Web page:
Suppose $|a_{n}| \leq 1$ completely multiplicative function assuming real values. Suppose further that, $ L(s)=\sum_{n} \frac{a_{n}}{n^s} $ may be continued analytically to the left of $s=1$ a bit (say $Re(s)>1-\epsilon$)

((This is to be done by writing $L(s)=exp(\sum_{p} \frac{a_{p}}{p^s})G(s)$, where $G(s)$ is a harmless function and by partial summation together with the bound, $\sum_{p \leq x} a_{p} \ll x^{1-\epsilon}$ )) .
Can we conclude that $L(s)$ converges for $Re(s)>1-\frac{\epsilon}{2}$ ?


  • $\begingroup$ Do you have an actual example in mind, or are you trying to find another proof for a known example? $\endgroup$
    – KConrad
    Jan 26, 2014 at 18:40
  • $\begingroup$ As a matter of the fact: I know that how to extend the series $\sum_{p } \frac{a_{p}}{p^s}$, to the left of s=1 and make sure that the "prime" series converges there. The question turns out to be how one can conclude conclude results on convergence of $\sum \frac{a_{n}}{n^s} $? $\endgroup$ Jan 26, 2014 at 18:44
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    $\begingroup$ @user4486 You presumably know very well, but I say it just in case, that when the coefficients $a_n$ are positive this is true, by a result of Landau (which is in chapter V of Serre's course in arithmetic). I believe it is false without the positivity hypothesis, but don't have a counter-example at hand. Good question. $\endgroup$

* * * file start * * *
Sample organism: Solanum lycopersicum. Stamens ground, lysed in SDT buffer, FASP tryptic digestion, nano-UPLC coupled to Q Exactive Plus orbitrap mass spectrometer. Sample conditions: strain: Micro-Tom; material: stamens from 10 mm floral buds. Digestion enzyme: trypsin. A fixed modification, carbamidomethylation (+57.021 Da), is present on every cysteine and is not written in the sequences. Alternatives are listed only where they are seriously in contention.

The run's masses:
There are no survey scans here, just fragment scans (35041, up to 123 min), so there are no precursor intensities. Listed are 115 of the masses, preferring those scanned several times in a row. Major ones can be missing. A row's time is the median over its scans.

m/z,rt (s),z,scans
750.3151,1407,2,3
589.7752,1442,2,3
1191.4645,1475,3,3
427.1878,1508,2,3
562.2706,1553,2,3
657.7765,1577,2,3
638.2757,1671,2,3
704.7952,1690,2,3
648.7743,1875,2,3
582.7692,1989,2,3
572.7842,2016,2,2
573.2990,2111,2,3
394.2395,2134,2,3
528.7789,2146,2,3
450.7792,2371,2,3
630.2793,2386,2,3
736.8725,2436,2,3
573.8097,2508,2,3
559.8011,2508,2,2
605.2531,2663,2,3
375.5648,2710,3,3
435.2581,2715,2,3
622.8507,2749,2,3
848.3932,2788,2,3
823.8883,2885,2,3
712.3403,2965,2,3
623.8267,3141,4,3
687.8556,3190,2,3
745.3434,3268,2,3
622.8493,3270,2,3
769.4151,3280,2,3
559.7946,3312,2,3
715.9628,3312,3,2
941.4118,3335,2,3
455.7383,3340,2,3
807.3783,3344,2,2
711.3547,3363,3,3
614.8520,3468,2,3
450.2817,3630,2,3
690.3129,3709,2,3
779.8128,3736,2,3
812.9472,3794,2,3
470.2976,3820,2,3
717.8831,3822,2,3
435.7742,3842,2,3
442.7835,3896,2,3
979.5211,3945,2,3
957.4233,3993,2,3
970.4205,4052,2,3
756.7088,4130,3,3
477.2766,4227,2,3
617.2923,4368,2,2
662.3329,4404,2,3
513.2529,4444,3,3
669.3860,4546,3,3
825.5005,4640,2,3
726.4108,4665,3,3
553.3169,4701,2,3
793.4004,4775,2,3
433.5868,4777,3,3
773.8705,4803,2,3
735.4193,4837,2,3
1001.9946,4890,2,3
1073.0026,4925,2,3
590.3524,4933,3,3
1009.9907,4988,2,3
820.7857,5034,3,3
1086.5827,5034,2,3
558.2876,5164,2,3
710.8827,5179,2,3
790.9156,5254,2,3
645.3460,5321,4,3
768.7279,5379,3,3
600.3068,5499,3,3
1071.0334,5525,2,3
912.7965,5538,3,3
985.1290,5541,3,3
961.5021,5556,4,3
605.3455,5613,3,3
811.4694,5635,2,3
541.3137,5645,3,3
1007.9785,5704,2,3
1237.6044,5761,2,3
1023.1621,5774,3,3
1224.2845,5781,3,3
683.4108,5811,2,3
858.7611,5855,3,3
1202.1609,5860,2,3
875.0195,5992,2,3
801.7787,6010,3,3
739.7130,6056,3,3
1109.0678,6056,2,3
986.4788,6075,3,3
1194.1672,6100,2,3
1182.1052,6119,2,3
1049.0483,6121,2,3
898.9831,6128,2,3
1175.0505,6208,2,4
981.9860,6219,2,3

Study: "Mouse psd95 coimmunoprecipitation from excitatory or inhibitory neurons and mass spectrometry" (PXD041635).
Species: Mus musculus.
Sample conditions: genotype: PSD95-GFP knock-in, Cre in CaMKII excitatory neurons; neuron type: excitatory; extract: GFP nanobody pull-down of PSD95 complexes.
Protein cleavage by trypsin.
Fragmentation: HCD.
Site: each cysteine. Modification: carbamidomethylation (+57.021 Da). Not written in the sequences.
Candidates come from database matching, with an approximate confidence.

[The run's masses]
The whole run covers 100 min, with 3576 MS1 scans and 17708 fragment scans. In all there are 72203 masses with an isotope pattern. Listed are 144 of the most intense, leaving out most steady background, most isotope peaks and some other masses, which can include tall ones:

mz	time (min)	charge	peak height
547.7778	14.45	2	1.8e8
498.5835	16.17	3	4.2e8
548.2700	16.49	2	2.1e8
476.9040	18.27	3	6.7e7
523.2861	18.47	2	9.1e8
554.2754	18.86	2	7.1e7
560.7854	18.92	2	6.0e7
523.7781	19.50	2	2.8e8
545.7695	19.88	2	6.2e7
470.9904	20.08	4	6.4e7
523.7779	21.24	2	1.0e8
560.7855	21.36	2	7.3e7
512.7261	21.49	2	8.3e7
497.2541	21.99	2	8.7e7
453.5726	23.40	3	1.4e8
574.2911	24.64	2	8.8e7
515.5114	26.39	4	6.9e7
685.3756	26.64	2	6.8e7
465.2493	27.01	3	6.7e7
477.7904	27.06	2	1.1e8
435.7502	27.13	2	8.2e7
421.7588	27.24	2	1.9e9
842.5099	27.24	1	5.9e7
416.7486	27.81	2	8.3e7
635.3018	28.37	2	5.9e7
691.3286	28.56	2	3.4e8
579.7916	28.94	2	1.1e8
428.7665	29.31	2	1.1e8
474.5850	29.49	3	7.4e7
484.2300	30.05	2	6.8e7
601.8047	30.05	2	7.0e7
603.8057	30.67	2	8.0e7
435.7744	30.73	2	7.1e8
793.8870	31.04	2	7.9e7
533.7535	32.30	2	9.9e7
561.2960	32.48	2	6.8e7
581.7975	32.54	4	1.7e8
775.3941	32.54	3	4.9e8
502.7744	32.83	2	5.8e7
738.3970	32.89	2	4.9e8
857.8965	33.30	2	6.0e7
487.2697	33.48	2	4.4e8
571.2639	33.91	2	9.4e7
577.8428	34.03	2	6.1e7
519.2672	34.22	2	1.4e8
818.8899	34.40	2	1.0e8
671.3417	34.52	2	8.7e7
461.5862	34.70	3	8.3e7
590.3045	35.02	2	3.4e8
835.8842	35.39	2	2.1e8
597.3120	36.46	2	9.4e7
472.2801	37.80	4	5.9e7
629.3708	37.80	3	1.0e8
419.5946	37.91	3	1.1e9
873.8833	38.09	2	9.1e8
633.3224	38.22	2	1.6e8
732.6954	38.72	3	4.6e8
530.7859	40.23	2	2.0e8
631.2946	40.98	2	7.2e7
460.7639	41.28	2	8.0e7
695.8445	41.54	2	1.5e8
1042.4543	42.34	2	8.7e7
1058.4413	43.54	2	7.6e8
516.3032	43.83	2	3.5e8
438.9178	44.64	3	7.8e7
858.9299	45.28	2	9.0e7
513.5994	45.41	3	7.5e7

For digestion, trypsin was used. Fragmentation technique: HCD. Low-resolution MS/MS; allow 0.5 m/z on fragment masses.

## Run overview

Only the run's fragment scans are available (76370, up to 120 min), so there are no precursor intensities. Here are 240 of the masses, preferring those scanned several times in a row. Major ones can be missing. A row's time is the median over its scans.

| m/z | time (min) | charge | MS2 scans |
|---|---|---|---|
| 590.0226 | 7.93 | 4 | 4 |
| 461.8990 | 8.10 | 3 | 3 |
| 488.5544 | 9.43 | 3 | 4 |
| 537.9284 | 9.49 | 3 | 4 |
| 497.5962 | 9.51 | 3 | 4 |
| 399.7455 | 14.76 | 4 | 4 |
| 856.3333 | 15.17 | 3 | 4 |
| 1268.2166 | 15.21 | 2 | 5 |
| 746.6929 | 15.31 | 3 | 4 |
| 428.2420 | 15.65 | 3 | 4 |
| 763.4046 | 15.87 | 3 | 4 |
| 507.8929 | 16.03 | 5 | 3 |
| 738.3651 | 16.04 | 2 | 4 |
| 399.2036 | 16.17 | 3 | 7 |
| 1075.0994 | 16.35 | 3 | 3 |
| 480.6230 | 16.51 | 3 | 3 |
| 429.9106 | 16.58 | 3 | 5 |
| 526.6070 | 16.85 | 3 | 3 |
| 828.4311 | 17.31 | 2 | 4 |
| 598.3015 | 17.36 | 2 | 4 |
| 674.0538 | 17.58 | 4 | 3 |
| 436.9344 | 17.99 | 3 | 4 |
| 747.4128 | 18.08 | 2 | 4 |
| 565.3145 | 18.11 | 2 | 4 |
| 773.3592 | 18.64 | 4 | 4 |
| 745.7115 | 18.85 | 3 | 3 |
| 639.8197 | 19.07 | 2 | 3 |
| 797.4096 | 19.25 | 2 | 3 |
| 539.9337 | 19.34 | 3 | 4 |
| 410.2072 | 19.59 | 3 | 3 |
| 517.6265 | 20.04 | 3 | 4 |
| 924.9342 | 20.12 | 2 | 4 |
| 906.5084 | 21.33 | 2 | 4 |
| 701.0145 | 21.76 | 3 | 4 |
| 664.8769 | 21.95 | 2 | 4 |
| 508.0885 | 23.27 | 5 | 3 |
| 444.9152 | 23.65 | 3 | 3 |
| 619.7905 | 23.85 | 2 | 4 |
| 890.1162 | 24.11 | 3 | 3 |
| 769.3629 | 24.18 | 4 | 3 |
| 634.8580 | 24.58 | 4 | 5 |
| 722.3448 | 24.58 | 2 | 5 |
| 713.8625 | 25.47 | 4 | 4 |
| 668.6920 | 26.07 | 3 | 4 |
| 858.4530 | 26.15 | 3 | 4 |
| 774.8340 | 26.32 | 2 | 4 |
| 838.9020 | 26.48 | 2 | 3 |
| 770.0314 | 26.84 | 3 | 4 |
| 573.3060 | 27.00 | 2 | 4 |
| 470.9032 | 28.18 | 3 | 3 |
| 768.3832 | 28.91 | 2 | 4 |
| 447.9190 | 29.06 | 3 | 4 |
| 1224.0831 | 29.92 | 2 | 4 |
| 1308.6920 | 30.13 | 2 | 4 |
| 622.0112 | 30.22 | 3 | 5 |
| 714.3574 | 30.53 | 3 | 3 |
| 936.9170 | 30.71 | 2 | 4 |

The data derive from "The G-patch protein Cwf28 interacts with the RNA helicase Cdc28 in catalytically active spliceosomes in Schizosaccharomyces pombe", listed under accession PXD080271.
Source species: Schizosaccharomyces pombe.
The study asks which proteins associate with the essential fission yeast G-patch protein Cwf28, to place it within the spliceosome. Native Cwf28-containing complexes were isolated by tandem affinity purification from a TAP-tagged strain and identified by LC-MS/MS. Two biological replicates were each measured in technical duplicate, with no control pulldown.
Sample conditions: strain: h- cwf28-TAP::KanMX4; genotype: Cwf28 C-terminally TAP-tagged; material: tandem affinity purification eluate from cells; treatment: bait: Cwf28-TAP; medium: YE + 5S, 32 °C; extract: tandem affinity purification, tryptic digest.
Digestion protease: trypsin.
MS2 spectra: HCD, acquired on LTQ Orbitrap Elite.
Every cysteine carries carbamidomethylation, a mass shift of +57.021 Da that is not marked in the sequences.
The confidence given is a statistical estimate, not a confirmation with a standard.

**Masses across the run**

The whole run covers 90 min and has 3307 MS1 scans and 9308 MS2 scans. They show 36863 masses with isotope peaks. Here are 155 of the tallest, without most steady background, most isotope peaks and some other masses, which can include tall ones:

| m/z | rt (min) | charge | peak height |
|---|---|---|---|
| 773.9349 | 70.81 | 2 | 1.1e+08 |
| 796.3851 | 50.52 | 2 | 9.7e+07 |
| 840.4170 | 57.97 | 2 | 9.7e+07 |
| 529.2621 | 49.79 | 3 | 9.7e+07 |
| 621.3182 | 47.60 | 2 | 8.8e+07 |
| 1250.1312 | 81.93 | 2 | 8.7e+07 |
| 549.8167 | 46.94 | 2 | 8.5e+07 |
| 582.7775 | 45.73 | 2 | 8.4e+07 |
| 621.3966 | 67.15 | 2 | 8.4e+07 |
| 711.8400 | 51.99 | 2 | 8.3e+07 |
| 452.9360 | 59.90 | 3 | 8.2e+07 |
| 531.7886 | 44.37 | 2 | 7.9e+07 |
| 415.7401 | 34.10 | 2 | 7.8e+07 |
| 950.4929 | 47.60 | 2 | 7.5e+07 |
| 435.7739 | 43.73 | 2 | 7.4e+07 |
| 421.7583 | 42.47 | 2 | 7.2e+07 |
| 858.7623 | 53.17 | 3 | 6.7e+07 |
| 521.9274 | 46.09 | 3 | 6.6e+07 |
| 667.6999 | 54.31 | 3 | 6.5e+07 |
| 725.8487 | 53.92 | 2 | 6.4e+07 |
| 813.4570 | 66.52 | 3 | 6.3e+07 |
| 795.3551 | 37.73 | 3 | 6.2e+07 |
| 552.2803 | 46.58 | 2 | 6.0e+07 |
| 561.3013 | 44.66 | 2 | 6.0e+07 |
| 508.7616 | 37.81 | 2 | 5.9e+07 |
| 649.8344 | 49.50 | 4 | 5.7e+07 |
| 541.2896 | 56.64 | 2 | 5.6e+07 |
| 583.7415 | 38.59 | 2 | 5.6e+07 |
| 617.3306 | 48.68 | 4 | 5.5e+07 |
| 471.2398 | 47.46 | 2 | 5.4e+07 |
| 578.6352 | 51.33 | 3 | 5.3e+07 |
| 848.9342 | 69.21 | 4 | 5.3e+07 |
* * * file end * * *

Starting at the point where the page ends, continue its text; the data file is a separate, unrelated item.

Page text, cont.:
– Joël
    Jan 26, 2014 at 22:06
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    $\begingroup$ @user4486: I had asked if you are looking at something that is not a Dirichlet $L$-function. Could you tell us exactly what your example is? Without the condition that the coefficients are bounded there is an easy counterexample: let $\chi$ be a nontrivial quadratic character and set $a_n = \chi(n)n$. Then $L(s) = L(s-1,\chi)$, which extends analytically to the whole plane but converges nowhere on the half-plane ${\rm Re}(s) < 1$ since it would imply convergence of $L(1) = \sum \chi(n)$. $\endgroup$
    – KConrad
    Jan 26, 2014 at 23:23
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    $\begingroup$ If your analytic continuation of $L$ comes with some kind of polynomial bounds for $|L(s)|$ in the region Re$(s)>1-\delta$, then you could shift contours and prove that $\sum_{n\le x} a(n) \ll x^{1-c\delta}$ for some constant $c>0$ (depending on your polynomial type bound for $L(s)$). That'll give the desired convergence to the right of $1-c\delta$. $\endgroup$
    – Lucia
    Jan 27, 2014 at 5:06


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